solve the equations simuntaneousely [1] X +square root of y=11 [2] square root of x+y=7
Just for completeness here:
$\displaystyle x + \sqrt{y} = 11$
and
$\displaystyle \sqrt{x} + y = 7$
From the bottom equation:
$\displaystyle y = 7 - \sqrt{x}$
Inserting this into the top equation:
$\displaystyle x + \sqrt{7 - \sqrt{x}} = 11$
$\displaystyle \sqrt{7 - \sqrt{x}} = 11 - x$<-- Square both sides
Since the solution is going to turn out to be ugly anyway, I'm going to use a trick. (They use it in the referred thread as well.)
$\displaystyle 7 - \sqrt{x} = (11 - x)^2$
$\displaystyle \sqrt{x} = x^2 - 22x + 114$
$\displaystyle x = (x^2 - 22x + 114)^2$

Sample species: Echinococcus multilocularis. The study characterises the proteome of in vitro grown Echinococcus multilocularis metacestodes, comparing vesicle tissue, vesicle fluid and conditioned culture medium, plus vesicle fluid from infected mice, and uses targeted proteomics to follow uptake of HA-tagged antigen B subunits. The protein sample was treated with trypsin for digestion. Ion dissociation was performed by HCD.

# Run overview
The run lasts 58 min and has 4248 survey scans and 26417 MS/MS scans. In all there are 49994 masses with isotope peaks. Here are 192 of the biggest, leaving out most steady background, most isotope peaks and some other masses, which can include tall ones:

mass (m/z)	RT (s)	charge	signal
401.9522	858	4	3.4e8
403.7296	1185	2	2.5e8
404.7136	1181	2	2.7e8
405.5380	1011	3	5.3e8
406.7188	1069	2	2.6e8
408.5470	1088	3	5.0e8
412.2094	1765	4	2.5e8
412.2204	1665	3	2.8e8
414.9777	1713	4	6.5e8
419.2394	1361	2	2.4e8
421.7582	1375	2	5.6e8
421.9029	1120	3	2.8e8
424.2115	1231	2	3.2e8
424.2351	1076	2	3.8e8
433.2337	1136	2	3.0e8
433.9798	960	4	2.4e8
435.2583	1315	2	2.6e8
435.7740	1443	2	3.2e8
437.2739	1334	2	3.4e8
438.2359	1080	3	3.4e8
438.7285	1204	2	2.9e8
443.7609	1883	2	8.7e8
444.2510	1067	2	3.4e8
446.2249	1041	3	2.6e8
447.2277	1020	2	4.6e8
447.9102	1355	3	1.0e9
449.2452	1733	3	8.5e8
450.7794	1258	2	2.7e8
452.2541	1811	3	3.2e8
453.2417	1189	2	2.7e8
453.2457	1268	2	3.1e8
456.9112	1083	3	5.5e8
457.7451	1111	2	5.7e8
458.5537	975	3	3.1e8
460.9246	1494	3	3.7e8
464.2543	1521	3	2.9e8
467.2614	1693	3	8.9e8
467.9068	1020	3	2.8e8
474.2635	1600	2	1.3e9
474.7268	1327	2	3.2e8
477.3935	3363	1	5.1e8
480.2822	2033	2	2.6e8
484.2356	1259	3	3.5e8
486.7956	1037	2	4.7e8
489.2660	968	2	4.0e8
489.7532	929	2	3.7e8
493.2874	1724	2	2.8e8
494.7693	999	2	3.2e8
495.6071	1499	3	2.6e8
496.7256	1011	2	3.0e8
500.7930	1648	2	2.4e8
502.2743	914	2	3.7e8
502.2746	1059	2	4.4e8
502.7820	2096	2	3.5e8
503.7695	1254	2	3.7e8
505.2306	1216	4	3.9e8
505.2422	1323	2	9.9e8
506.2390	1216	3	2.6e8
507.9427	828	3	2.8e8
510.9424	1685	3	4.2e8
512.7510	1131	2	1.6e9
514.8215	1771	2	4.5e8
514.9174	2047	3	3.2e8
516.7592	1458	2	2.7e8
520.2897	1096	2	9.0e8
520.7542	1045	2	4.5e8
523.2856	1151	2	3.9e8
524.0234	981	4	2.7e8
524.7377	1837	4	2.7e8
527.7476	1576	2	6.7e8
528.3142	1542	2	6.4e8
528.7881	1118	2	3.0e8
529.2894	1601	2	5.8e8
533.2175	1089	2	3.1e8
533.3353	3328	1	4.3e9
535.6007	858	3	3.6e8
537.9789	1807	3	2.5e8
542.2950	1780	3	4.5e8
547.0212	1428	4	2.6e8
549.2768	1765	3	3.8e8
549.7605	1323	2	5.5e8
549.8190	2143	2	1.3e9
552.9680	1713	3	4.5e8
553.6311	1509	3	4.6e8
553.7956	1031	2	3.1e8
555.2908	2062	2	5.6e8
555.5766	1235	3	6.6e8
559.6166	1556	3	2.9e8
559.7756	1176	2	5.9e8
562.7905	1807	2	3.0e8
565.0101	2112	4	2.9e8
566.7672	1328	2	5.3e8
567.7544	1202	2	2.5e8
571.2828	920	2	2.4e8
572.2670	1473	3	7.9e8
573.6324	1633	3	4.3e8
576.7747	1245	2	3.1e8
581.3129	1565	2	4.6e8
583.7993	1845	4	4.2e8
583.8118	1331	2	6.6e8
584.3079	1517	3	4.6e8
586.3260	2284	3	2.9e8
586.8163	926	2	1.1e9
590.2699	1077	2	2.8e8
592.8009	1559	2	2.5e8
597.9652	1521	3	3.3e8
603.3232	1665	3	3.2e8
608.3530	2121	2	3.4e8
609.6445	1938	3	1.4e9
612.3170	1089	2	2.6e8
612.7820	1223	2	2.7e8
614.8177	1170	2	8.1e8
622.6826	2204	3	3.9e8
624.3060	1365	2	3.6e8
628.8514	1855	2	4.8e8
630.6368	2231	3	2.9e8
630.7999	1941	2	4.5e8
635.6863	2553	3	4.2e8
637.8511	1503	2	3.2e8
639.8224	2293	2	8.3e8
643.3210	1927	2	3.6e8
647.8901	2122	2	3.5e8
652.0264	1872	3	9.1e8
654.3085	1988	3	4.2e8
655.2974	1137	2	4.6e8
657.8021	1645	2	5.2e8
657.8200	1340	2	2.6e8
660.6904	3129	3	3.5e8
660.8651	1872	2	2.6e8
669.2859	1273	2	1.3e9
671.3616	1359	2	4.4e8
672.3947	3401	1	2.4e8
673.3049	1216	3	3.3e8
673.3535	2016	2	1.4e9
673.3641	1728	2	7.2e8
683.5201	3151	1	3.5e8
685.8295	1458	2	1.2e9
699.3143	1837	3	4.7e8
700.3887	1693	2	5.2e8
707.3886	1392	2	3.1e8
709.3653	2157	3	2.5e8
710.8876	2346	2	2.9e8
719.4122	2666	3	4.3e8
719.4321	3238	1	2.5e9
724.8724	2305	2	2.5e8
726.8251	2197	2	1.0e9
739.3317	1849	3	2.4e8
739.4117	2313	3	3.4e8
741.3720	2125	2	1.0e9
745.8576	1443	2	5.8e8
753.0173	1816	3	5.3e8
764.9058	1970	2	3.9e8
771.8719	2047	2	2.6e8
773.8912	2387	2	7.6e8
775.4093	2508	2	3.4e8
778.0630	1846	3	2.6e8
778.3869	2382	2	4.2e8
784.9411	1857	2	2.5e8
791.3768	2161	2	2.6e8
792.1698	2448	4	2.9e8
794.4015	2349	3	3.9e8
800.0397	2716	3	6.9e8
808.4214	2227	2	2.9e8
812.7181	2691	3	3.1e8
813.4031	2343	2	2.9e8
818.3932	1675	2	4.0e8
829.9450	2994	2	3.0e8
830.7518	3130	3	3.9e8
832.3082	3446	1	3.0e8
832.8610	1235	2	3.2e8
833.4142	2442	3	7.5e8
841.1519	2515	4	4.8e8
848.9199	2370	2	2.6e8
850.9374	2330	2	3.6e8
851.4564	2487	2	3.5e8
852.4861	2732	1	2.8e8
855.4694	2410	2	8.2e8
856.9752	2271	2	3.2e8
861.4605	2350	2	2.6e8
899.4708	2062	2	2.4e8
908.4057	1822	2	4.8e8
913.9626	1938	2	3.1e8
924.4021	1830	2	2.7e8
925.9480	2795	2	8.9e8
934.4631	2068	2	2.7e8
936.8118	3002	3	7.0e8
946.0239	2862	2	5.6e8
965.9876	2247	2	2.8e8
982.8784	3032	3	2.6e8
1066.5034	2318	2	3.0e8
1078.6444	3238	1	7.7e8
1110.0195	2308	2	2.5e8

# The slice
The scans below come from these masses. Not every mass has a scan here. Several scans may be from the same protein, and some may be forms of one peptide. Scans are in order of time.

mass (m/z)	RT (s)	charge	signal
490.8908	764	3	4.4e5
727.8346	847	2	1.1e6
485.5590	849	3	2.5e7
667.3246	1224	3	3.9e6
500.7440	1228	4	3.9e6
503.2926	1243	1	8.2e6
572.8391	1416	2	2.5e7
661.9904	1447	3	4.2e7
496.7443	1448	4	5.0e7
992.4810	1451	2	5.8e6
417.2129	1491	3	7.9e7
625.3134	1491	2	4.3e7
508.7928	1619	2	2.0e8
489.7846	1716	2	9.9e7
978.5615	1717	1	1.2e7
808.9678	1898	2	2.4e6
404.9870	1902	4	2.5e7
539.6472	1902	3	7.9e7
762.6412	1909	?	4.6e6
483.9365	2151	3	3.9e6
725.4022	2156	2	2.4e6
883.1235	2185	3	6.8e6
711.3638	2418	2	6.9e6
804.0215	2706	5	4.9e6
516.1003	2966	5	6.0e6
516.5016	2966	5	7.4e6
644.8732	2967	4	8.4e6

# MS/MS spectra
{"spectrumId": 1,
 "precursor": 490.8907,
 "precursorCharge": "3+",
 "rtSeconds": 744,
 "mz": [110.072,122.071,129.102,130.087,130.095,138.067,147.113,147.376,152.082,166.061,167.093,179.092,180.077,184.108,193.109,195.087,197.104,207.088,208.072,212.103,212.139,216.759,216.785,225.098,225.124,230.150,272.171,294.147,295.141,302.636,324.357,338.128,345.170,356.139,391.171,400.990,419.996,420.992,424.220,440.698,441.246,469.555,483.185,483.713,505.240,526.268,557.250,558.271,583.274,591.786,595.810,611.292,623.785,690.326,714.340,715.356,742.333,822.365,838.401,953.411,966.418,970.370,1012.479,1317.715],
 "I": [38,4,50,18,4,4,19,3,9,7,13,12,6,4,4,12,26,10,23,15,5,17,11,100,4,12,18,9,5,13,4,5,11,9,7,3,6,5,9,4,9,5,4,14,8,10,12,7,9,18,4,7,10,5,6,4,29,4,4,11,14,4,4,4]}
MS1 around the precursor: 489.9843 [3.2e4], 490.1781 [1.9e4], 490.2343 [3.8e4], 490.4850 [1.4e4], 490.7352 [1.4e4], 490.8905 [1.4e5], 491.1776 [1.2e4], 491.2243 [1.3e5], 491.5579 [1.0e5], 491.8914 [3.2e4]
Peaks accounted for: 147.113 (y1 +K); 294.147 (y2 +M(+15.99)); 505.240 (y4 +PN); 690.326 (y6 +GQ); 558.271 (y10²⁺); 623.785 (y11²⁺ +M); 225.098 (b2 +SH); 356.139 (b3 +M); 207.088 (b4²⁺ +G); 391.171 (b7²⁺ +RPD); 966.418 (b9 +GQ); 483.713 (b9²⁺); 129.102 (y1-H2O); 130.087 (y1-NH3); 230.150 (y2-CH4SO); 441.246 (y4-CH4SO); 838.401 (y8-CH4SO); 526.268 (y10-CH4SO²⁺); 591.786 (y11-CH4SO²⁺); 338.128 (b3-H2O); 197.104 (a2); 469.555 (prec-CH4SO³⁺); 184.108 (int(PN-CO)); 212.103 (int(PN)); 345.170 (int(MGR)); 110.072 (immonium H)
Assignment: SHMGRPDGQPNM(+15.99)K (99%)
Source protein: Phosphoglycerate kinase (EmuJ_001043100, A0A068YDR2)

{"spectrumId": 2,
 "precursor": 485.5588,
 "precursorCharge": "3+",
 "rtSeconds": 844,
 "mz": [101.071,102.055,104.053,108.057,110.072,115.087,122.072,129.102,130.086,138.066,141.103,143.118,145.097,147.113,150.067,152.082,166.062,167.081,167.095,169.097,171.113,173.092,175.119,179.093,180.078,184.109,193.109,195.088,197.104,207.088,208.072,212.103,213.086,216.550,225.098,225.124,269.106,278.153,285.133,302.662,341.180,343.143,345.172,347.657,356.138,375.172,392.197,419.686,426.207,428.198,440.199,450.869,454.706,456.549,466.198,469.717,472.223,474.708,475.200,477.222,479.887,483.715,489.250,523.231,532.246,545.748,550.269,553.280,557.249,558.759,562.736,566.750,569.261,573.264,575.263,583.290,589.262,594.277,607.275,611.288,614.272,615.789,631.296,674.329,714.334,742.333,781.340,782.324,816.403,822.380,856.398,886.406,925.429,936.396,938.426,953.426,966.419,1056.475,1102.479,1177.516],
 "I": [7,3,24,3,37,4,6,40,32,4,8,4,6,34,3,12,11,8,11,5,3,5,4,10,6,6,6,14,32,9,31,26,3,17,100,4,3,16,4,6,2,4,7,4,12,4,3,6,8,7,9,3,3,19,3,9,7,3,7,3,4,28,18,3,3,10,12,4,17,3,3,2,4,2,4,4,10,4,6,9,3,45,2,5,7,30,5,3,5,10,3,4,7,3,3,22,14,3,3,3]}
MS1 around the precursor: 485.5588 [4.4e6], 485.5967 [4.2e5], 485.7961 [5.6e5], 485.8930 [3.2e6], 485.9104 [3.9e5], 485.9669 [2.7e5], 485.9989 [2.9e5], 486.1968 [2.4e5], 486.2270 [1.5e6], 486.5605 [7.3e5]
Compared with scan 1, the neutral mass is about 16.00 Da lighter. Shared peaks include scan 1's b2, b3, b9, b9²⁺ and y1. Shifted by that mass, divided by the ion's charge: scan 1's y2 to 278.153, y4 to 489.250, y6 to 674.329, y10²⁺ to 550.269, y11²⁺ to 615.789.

$\displaystyle x = x^4 - 44x^3 + 712x^2 - 5016x + 12996$
$\displaystyle x^4 - 44x^3 + 712x^2 - 5017x + 12996 = 0$
Using the rational root theorem, you can find one nice solution: x = 9. You can get the rest numerically: x = 7.86869, 12.8481, 14.2832.
Thus
$\displaystyle y = 7 - \sqrt{x}$
So
$\displaystyle (x, y) = (7.86869, 4.19488), (9, 4), (12.8481, 3.41557), \text{ and } (14.2832, 3.22069)$
-Dan